Integrative multi-omics analysis of genomic, epigenomic, and metabolomics data leads to new insights for Attention-Deficit/Hyperactivity Disorder

TitleIntegrative multi-omics analysis of genomic, epigenomic, and metabolomics data leads to new insights for Attention-Deficit/Hyperactivity Disorder
Publication TypeJournal Article
Year of Publication2023
AuthorsHubers, N, Hagenbeek, FA, Pool, R, Déjean, S, Harms, AC, Roetman, PJ, van Beijsterveldt, CEM, Fanos, V, Ehli, EA, Vermeiren, RRJM, Bartels, M, Hottenga, JJan, Hankemeier, T, van Dongen, J, Boomsma, DI
JournalAmerican Journal of Medical Genetics Part B: Neuropsychiatric Genetics
Paginatione32955
KeywordsADHD, DNA methylation, genetic nurture, metabolites, Multi-omics, polygenic scores
Abstract

The evolving field of multi-omics combines data and provides methods for simultaneous analysis across several omics levels. Here, we integrated genomics (transmitted and non-transmitted polygenic scores [PGSs]), epigenomics, and metabolomics data in a multi-omics framework to identify biomarkers for Attention-Deficit/Hyperactivity Disorder (ADHD) and investigated the connections among the three omics levels. We first trained single- and next multi-omics models to differentiate between cases and controls in 596 twins (cases = 14.8%) from the Netherlands Twin Register (NTR) demonstrating reasonable in-sample prediction through cross-validation. The multi-omics model selected 30 PGSs, 143 CpGs, and 90 metabolites. We confirmed previous associations of ADHD with glucocorticoid exposure and the transmembrane protein family TMEM, show that the DNA methylation of the MAD1L1 gene associated with ADHD has a relation with parental smoking behavior, and present novel findings including associations between indirect genetic effects and CpGs of the STAP2 gene. However, out-of-sample prediction in NTR participants (N = 25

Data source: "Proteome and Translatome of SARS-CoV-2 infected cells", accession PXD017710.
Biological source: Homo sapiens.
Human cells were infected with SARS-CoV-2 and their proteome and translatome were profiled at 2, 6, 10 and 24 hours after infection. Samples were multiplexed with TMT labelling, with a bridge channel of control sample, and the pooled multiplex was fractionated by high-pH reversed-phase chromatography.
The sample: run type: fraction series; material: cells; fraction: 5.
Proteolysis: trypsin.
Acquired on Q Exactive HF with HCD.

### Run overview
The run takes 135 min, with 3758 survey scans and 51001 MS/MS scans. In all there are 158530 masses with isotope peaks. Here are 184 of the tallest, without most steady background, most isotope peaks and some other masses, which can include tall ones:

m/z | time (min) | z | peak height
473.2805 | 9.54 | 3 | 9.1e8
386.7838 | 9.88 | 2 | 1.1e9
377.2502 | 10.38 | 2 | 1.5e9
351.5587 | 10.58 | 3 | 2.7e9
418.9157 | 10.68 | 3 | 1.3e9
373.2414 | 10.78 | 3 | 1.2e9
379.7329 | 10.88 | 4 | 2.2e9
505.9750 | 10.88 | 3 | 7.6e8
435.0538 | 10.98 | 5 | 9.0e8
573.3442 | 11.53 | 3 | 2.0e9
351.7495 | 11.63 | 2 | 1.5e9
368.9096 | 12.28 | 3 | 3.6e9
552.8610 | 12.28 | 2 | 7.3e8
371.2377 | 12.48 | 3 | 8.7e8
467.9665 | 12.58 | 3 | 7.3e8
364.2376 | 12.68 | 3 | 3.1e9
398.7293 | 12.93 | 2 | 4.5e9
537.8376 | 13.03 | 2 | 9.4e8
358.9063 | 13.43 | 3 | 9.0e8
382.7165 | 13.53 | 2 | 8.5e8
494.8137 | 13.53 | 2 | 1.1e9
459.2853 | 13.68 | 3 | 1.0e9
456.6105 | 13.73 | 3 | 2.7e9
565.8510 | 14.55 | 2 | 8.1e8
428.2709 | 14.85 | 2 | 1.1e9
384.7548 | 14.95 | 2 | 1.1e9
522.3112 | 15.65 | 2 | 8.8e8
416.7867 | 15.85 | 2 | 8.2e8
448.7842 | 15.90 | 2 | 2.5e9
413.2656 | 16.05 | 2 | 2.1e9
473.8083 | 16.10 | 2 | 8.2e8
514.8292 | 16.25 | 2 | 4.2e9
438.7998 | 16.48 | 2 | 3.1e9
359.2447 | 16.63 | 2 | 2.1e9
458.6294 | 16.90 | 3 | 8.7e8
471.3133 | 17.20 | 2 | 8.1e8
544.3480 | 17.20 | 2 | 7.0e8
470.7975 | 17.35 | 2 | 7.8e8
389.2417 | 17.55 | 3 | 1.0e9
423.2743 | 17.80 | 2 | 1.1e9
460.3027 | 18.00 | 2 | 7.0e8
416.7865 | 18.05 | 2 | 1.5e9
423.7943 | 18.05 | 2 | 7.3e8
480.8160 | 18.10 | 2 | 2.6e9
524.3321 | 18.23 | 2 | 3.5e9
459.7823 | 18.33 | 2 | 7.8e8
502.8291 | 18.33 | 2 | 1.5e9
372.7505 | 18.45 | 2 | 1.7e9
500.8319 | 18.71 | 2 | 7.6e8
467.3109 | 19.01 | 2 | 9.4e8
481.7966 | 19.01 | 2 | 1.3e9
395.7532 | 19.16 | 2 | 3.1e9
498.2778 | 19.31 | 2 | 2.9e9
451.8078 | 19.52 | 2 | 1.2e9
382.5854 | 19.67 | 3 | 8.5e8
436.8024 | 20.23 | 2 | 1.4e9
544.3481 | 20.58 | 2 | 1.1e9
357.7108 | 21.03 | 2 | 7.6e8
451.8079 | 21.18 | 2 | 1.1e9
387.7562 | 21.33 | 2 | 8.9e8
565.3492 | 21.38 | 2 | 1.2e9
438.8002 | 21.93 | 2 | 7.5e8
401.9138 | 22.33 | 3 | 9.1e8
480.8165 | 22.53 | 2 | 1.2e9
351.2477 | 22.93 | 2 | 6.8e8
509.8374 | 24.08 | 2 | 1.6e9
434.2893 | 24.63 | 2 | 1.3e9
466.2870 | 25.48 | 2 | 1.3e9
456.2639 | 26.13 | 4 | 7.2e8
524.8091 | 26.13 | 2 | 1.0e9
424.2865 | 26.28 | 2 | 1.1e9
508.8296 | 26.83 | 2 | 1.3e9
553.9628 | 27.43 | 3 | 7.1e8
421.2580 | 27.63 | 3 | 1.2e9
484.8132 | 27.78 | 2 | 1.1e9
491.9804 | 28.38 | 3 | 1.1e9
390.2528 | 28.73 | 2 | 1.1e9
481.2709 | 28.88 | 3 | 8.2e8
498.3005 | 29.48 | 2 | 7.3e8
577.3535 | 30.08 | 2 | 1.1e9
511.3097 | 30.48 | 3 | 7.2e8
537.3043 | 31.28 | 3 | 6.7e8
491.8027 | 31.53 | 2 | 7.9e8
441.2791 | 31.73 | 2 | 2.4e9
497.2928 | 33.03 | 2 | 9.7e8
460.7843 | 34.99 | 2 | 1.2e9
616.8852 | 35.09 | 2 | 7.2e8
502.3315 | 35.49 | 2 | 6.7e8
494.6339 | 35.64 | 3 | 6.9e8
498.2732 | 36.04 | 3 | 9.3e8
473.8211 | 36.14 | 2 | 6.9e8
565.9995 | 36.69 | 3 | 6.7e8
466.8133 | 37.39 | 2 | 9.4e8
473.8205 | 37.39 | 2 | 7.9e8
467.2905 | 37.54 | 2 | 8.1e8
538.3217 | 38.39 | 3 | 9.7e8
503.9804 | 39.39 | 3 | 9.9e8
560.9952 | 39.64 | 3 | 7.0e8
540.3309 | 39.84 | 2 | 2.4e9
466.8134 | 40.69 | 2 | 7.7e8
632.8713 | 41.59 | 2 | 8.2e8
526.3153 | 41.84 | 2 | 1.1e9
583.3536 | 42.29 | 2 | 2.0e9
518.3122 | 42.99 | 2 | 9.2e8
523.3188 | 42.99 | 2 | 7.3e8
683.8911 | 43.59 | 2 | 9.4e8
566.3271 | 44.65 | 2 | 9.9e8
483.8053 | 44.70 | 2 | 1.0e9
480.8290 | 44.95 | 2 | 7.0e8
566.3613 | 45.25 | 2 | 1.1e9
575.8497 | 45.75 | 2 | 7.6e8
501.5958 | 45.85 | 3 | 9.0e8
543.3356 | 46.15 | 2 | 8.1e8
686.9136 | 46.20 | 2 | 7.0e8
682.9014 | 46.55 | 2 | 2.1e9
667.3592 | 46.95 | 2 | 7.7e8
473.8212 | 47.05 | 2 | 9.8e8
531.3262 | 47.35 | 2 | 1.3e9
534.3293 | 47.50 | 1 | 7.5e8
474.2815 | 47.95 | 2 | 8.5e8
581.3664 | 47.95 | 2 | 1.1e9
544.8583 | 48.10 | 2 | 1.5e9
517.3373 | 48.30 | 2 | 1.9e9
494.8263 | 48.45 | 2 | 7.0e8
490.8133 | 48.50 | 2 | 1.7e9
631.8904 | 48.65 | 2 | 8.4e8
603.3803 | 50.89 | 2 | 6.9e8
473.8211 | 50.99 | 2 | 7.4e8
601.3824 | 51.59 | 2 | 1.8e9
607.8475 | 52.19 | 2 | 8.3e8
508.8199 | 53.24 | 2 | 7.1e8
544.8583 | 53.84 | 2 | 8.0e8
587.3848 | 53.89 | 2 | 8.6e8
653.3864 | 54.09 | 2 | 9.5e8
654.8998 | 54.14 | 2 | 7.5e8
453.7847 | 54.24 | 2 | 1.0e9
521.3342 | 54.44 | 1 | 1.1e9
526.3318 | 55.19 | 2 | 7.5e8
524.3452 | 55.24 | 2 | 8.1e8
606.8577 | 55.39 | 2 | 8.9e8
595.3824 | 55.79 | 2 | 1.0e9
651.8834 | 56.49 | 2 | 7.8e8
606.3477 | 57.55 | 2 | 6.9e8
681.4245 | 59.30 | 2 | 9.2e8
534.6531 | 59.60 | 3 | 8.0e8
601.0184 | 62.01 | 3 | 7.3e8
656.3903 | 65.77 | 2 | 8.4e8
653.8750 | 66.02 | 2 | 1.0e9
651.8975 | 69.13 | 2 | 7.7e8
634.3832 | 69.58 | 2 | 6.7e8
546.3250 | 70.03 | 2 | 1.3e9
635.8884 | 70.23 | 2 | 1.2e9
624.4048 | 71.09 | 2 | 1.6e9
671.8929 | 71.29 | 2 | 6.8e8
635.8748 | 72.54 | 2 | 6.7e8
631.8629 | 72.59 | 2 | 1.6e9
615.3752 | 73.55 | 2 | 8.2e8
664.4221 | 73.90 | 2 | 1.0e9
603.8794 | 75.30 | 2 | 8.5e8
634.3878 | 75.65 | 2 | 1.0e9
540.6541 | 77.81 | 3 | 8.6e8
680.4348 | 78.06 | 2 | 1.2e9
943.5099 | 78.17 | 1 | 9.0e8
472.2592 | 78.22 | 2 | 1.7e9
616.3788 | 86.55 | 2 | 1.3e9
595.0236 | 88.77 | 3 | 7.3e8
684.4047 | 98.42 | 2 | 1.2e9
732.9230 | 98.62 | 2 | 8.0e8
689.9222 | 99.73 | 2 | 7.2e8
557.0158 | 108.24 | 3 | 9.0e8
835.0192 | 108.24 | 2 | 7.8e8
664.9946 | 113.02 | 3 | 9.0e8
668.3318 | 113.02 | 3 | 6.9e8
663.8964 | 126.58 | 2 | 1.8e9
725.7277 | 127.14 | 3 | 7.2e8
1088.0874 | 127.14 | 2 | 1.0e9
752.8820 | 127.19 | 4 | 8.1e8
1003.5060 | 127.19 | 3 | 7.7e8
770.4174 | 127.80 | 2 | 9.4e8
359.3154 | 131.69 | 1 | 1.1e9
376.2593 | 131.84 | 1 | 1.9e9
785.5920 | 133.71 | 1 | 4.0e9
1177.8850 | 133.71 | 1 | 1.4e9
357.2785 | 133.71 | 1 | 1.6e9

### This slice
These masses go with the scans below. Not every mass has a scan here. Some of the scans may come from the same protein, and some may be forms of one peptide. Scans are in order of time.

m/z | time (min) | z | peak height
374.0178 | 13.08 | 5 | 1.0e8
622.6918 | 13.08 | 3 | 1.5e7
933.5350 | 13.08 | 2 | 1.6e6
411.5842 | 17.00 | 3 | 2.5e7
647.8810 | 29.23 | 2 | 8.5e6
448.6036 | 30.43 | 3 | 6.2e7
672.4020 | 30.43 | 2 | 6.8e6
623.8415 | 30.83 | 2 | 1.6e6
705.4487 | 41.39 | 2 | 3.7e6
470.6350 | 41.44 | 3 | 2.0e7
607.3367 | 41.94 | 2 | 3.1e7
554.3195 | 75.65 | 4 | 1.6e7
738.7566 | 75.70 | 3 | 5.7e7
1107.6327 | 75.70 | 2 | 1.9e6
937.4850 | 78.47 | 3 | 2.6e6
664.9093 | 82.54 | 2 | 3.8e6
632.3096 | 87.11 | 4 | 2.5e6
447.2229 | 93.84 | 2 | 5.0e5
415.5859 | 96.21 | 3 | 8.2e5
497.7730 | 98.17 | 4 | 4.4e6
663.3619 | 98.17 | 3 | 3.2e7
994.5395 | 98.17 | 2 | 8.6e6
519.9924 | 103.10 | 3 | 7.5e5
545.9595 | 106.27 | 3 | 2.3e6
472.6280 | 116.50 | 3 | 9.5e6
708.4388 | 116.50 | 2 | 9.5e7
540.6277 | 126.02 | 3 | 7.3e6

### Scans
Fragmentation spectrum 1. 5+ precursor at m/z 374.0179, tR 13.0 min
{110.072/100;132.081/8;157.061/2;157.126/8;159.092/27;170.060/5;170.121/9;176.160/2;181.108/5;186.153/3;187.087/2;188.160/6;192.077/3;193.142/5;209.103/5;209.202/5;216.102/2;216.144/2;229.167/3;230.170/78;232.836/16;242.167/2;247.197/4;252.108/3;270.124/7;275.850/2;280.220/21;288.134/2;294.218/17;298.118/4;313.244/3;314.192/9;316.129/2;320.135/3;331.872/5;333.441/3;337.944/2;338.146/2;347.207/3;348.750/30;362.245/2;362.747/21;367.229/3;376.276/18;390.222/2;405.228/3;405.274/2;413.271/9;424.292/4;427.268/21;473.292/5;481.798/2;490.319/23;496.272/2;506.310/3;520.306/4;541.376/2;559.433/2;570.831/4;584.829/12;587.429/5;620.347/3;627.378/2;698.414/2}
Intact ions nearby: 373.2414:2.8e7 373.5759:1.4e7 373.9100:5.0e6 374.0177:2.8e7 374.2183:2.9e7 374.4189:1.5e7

DOI10.1002/ajmg.b.32955